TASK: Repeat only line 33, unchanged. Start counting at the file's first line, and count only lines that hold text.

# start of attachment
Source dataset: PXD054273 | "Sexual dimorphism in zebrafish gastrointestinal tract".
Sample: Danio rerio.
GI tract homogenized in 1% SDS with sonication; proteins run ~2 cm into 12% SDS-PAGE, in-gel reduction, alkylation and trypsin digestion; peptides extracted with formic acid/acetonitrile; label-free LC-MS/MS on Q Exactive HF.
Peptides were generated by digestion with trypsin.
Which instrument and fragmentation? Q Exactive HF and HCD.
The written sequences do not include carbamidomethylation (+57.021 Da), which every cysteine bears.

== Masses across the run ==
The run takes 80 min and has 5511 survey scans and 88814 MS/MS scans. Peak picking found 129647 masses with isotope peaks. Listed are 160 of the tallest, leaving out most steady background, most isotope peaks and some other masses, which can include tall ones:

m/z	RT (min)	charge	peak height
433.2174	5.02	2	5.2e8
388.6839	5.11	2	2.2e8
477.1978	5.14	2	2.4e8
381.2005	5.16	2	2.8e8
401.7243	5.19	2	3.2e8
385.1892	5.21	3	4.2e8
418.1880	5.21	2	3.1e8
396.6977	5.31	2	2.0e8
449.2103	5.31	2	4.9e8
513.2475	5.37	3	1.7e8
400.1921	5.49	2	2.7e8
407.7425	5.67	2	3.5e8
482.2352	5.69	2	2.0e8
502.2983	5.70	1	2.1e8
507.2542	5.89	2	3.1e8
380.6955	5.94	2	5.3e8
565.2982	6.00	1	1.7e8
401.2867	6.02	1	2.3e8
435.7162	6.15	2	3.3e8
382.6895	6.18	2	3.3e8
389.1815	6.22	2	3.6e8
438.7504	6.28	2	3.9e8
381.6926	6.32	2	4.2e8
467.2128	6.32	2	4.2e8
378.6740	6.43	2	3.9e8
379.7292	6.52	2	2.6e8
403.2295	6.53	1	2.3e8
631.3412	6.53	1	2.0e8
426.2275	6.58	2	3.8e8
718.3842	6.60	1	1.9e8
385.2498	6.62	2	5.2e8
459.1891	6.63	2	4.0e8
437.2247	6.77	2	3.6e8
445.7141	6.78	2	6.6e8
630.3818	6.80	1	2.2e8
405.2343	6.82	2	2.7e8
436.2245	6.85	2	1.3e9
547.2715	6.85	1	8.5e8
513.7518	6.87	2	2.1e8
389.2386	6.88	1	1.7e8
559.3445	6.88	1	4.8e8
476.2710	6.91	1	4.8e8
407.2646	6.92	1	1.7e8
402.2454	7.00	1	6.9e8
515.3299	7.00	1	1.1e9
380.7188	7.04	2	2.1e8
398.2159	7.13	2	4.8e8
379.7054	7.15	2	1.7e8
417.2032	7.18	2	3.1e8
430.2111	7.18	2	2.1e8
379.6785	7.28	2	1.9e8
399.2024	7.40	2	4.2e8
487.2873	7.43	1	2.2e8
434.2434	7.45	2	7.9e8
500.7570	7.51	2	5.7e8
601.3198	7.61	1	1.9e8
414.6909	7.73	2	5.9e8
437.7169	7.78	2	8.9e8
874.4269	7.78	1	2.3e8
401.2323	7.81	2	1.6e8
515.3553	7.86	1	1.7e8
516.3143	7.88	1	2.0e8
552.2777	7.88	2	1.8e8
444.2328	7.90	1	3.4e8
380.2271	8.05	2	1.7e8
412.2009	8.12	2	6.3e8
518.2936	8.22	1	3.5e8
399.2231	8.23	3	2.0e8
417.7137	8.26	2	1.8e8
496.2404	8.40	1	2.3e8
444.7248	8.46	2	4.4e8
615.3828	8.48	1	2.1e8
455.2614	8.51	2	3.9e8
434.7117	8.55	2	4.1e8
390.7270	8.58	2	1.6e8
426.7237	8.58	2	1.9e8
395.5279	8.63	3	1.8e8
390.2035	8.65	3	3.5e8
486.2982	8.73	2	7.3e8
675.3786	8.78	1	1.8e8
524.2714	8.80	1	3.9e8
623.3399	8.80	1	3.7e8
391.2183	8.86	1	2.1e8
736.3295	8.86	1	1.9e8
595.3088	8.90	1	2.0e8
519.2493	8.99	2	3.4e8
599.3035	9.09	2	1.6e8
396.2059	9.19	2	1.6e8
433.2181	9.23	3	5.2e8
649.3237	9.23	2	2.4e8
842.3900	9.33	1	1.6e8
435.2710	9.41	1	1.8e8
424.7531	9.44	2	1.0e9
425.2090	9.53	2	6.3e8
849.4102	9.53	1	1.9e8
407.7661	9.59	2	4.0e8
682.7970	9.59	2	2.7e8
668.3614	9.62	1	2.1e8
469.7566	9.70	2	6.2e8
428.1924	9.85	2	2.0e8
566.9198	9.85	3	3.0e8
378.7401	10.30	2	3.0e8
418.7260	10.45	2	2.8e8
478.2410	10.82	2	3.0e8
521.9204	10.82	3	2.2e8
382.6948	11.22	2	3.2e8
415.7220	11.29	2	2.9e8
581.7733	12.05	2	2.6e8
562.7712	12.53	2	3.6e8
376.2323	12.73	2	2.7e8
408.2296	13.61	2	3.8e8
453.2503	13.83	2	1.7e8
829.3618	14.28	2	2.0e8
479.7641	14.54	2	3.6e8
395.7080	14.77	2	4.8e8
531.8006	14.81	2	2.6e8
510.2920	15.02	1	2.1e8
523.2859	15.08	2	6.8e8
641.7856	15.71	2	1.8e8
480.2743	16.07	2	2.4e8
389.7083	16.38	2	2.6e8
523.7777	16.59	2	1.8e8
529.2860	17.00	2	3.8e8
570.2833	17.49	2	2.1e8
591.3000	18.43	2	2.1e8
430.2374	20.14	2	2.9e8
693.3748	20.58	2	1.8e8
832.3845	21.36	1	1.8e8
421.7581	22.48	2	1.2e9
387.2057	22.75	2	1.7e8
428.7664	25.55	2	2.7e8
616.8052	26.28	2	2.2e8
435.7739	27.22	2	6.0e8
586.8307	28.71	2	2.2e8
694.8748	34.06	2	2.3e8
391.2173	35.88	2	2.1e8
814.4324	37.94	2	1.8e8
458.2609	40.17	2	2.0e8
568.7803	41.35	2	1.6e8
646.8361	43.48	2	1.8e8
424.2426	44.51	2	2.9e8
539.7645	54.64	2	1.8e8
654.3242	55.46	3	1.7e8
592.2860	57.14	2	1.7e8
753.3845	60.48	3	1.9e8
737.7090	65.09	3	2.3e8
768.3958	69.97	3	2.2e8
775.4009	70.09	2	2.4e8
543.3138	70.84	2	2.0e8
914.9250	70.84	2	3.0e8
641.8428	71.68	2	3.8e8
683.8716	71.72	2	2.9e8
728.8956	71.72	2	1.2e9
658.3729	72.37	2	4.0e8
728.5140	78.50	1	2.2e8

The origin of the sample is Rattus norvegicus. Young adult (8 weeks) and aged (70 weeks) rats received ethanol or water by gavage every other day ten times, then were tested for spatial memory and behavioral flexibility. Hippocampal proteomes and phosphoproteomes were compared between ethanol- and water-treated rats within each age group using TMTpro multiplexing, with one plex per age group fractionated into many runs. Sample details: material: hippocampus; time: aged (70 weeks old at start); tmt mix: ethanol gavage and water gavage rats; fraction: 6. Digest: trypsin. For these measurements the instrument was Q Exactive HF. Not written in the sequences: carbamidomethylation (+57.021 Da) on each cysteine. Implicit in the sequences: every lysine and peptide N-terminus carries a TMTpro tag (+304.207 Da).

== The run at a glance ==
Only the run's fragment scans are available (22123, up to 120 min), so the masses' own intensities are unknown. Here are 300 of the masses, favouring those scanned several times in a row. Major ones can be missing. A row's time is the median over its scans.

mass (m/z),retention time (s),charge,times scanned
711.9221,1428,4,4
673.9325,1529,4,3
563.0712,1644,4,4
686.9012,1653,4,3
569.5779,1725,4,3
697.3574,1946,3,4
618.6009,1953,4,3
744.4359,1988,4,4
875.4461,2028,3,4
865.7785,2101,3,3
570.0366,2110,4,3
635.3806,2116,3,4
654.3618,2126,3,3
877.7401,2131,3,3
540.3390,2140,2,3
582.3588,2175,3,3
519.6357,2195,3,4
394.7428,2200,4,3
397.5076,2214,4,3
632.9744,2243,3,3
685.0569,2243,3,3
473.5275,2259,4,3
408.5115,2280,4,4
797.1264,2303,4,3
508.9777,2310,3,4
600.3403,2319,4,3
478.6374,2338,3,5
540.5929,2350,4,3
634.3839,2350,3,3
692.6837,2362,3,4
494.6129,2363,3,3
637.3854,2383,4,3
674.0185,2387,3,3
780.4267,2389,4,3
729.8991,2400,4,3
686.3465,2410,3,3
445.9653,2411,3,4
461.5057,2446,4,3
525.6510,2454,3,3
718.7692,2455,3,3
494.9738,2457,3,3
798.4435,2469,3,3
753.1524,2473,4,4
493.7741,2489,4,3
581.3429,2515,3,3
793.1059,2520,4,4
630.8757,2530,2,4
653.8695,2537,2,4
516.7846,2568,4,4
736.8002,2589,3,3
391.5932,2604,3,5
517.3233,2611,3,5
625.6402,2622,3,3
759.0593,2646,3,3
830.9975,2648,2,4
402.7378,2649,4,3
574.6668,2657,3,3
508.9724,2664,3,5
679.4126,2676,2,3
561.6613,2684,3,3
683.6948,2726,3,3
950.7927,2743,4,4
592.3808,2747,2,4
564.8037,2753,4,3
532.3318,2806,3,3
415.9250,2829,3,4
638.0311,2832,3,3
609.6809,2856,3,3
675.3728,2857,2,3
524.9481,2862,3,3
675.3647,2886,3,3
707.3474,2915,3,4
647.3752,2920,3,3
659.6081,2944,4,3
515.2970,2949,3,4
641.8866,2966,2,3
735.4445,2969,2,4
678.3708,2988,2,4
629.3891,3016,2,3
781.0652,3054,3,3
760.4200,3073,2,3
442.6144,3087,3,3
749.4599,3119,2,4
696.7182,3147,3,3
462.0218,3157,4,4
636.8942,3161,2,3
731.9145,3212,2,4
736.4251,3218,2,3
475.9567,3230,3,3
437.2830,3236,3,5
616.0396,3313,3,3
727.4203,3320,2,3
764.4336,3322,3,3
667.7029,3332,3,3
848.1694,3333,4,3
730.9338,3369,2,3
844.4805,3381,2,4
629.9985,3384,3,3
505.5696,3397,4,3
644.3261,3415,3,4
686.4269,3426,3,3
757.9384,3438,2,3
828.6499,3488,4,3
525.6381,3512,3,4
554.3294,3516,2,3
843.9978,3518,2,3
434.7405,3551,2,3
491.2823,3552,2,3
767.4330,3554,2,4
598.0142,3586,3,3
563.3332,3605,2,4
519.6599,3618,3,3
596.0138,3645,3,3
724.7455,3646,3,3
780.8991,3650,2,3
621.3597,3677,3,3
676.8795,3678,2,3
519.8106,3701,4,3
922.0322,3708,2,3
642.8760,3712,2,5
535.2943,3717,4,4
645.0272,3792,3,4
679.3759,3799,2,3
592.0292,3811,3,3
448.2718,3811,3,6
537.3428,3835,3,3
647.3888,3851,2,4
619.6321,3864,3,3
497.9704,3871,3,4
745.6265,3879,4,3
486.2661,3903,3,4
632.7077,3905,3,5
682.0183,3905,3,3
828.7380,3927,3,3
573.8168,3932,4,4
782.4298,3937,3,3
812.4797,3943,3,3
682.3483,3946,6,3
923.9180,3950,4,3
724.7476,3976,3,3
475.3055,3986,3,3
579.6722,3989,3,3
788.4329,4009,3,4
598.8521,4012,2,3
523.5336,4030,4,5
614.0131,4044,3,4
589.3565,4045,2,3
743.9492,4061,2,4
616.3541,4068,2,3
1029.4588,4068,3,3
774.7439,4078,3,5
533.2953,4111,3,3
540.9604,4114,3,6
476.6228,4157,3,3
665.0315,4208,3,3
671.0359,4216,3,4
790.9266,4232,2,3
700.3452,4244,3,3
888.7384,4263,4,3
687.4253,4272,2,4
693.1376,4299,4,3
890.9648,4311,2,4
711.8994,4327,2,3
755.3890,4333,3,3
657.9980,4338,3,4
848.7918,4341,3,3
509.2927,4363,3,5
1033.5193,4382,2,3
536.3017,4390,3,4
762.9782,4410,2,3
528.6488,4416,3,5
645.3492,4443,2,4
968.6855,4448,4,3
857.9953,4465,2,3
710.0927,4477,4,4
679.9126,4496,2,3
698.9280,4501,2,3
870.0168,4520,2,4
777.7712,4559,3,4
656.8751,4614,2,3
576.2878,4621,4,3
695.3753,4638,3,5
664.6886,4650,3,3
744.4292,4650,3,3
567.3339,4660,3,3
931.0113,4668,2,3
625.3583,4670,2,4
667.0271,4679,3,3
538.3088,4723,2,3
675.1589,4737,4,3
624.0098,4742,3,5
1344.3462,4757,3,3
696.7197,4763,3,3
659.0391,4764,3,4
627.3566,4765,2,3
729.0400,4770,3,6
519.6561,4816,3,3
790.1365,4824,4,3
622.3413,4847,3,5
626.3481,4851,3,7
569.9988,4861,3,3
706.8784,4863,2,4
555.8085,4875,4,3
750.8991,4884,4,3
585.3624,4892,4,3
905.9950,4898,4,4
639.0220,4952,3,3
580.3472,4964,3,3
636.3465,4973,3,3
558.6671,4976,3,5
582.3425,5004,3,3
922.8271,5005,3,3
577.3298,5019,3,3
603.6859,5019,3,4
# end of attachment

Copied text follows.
467.2128	6.32	2	4.2e8